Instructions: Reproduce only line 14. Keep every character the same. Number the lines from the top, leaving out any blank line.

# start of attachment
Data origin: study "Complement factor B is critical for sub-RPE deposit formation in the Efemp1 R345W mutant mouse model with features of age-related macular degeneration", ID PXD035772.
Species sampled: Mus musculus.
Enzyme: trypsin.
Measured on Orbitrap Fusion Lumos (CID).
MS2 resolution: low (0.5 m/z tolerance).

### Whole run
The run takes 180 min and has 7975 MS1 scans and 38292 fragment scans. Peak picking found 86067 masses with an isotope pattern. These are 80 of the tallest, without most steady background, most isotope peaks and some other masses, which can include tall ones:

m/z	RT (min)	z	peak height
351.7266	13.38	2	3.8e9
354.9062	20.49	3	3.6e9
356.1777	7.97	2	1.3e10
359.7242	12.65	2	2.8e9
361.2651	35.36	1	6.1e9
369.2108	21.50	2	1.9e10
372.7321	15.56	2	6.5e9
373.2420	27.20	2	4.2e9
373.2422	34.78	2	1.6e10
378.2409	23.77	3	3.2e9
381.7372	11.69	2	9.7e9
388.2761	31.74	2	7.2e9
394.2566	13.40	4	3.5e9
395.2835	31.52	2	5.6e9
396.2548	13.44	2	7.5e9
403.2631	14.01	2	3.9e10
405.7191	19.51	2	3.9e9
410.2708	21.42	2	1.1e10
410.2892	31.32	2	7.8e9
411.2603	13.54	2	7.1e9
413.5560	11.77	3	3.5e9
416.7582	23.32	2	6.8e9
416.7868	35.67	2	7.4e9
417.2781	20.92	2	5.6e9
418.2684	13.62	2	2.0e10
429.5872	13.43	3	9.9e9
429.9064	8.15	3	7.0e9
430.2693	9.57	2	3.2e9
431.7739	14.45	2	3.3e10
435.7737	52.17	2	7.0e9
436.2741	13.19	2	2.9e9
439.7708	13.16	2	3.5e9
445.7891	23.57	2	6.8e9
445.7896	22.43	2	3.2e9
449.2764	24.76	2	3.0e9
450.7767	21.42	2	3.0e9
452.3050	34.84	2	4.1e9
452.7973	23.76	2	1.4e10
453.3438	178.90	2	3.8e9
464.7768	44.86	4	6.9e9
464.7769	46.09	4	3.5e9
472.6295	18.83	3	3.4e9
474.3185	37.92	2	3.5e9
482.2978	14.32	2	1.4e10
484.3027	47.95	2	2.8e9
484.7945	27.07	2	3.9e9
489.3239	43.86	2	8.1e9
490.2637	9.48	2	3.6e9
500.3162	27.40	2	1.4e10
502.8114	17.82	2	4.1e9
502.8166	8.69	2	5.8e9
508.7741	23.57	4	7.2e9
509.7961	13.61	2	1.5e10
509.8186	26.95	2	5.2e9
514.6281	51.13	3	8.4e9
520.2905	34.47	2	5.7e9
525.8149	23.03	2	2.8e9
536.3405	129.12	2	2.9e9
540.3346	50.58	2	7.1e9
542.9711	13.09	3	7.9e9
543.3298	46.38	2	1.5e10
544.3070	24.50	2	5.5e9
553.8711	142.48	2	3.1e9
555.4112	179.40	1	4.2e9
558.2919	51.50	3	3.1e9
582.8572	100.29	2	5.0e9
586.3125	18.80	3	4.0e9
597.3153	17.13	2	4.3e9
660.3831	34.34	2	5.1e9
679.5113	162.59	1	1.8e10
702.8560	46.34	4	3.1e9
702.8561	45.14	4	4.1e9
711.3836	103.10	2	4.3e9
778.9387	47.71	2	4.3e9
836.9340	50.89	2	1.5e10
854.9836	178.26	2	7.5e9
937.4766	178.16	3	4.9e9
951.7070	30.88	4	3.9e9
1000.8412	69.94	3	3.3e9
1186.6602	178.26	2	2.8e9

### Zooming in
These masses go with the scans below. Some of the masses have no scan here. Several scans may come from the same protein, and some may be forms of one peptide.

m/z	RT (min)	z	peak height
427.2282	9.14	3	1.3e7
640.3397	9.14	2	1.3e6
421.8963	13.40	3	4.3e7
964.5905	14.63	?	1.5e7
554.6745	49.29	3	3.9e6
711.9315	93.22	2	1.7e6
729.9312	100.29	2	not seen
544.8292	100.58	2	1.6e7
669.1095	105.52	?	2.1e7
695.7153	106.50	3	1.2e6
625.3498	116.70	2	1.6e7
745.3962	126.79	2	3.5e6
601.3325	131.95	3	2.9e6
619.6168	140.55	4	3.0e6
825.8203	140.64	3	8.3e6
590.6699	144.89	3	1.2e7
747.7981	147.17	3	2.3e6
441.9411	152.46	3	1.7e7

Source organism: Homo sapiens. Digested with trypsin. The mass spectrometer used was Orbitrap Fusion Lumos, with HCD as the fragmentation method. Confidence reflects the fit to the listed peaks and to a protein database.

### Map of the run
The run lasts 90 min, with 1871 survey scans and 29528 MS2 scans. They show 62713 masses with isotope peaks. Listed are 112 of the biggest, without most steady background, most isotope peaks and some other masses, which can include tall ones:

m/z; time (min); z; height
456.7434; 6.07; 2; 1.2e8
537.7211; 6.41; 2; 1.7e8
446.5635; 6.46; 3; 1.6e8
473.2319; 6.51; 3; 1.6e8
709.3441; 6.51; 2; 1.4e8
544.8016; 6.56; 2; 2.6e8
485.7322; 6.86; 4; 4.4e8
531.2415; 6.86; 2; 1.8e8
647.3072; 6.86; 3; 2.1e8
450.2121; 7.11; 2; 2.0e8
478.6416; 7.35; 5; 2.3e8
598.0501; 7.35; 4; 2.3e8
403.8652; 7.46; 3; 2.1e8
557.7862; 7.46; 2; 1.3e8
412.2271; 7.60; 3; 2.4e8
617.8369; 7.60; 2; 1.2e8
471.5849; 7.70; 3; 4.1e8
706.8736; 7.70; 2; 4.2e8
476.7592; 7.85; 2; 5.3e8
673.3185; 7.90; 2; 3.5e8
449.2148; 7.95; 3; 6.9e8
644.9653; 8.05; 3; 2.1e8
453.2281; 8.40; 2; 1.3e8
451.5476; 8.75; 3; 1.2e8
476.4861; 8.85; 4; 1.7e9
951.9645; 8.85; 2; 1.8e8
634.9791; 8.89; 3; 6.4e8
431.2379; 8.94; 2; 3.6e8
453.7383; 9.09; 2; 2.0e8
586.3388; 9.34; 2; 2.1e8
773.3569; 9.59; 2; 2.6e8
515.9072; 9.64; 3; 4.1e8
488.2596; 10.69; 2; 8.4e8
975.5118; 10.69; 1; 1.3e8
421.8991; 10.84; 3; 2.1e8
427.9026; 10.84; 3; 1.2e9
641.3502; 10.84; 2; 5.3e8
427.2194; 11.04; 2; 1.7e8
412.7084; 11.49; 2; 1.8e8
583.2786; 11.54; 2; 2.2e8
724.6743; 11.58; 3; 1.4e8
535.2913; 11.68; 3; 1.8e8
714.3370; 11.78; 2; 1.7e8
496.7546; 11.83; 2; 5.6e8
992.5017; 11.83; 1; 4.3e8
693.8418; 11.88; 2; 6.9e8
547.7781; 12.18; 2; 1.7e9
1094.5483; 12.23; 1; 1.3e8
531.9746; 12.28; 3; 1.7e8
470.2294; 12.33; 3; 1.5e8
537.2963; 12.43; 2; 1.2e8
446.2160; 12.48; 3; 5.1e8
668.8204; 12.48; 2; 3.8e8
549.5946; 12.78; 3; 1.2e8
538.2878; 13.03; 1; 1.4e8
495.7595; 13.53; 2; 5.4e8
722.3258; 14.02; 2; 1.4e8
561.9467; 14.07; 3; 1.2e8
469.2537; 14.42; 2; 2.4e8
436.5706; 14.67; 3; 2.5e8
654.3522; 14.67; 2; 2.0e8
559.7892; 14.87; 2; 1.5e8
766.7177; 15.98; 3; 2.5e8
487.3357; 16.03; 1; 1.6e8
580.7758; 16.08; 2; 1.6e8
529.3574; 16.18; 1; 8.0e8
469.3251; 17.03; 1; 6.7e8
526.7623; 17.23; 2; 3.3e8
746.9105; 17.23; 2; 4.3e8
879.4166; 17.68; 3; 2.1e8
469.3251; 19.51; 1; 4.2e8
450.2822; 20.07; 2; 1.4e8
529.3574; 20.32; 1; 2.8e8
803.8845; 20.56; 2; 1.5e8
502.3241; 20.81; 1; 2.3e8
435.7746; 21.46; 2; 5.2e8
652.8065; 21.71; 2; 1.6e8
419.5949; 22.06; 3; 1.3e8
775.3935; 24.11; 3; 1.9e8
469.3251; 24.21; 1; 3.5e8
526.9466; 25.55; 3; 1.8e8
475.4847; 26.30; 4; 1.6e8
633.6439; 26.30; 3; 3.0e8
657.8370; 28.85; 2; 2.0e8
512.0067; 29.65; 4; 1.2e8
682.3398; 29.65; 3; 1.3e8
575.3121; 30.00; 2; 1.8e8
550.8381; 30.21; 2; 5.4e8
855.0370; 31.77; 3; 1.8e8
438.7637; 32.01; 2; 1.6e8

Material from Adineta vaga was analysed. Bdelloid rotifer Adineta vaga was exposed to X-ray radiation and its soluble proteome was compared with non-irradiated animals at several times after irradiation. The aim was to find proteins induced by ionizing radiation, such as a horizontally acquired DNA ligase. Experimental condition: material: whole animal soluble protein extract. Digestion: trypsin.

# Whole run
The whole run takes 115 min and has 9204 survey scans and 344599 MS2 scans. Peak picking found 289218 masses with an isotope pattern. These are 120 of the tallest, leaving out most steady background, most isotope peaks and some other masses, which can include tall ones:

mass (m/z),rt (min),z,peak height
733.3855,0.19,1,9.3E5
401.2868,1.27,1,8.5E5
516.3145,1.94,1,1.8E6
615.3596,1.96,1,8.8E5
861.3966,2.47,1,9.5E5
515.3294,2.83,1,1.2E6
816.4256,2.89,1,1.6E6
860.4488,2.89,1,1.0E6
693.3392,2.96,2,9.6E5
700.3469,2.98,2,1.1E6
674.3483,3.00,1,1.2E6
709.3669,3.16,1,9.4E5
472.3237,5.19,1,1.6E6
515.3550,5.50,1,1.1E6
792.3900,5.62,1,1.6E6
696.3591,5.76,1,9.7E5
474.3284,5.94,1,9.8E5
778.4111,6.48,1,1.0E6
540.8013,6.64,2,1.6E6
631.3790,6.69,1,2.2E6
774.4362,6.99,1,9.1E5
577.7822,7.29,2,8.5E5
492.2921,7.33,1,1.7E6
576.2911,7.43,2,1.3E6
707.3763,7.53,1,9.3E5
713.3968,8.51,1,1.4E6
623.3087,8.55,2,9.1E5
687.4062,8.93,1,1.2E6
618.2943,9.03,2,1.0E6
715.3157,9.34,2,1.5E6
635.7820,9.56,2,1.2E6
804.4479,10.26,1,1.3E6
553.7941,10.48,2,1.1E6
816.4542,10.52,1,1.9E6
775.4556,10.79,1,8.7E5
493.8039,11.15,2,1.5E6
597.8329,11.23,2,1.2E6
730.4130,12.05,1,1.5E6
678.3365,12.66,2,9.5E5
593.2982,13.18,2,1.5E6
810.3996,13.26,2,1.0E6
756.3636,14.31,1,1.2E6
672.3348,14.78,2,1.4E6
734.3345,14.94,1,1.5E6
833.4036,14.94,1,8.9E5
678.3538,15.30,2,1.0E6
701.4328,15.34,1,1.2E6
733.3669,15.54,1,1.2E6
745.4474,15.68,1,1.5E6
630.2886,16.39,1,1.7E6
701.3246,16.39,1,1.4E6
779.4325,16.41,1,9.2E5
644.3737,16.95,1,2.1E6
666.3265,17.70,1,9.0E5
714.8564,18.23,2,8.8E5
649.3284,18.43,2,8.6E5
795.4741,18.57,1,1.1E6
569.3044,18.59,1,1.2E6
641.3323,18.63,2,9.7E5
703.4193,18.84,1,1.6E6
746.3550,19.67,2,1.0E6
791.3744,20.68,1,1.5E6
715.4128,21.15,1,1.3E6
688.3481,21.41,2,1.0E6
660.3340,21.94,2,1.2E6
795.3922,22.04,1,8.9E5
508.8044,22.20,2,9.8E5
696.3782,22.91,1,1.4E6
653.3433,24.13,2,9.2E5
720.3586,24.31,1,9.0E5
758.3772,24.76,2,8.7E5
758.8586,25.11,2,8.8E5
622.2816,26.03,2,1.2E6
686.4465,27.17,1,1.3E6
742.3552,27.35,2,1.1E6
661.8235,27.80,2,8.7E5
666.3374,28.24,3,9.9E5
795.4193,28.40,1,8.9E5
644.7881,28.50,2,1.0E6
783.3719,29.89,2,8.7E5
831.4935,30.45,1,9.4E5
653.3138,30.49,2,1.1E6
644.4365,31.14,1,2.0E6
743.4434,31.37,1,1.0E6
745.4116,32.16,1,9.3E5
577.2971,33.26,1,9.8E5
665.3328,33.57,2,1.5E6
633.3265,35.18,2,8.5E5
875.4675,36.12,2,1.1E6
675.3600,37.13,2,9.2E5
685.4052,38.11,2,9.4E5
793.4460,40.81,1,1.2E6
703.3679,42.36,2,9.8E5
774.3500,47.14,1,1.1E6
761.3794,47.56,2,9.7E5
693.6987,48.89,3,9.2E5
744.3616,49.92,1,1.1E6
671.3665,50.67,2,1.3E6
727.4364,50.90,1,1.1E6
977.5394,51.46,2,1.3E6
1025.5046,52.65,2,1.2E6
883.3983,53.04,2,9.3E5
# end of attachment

369.2108	21.50	2	1.9e10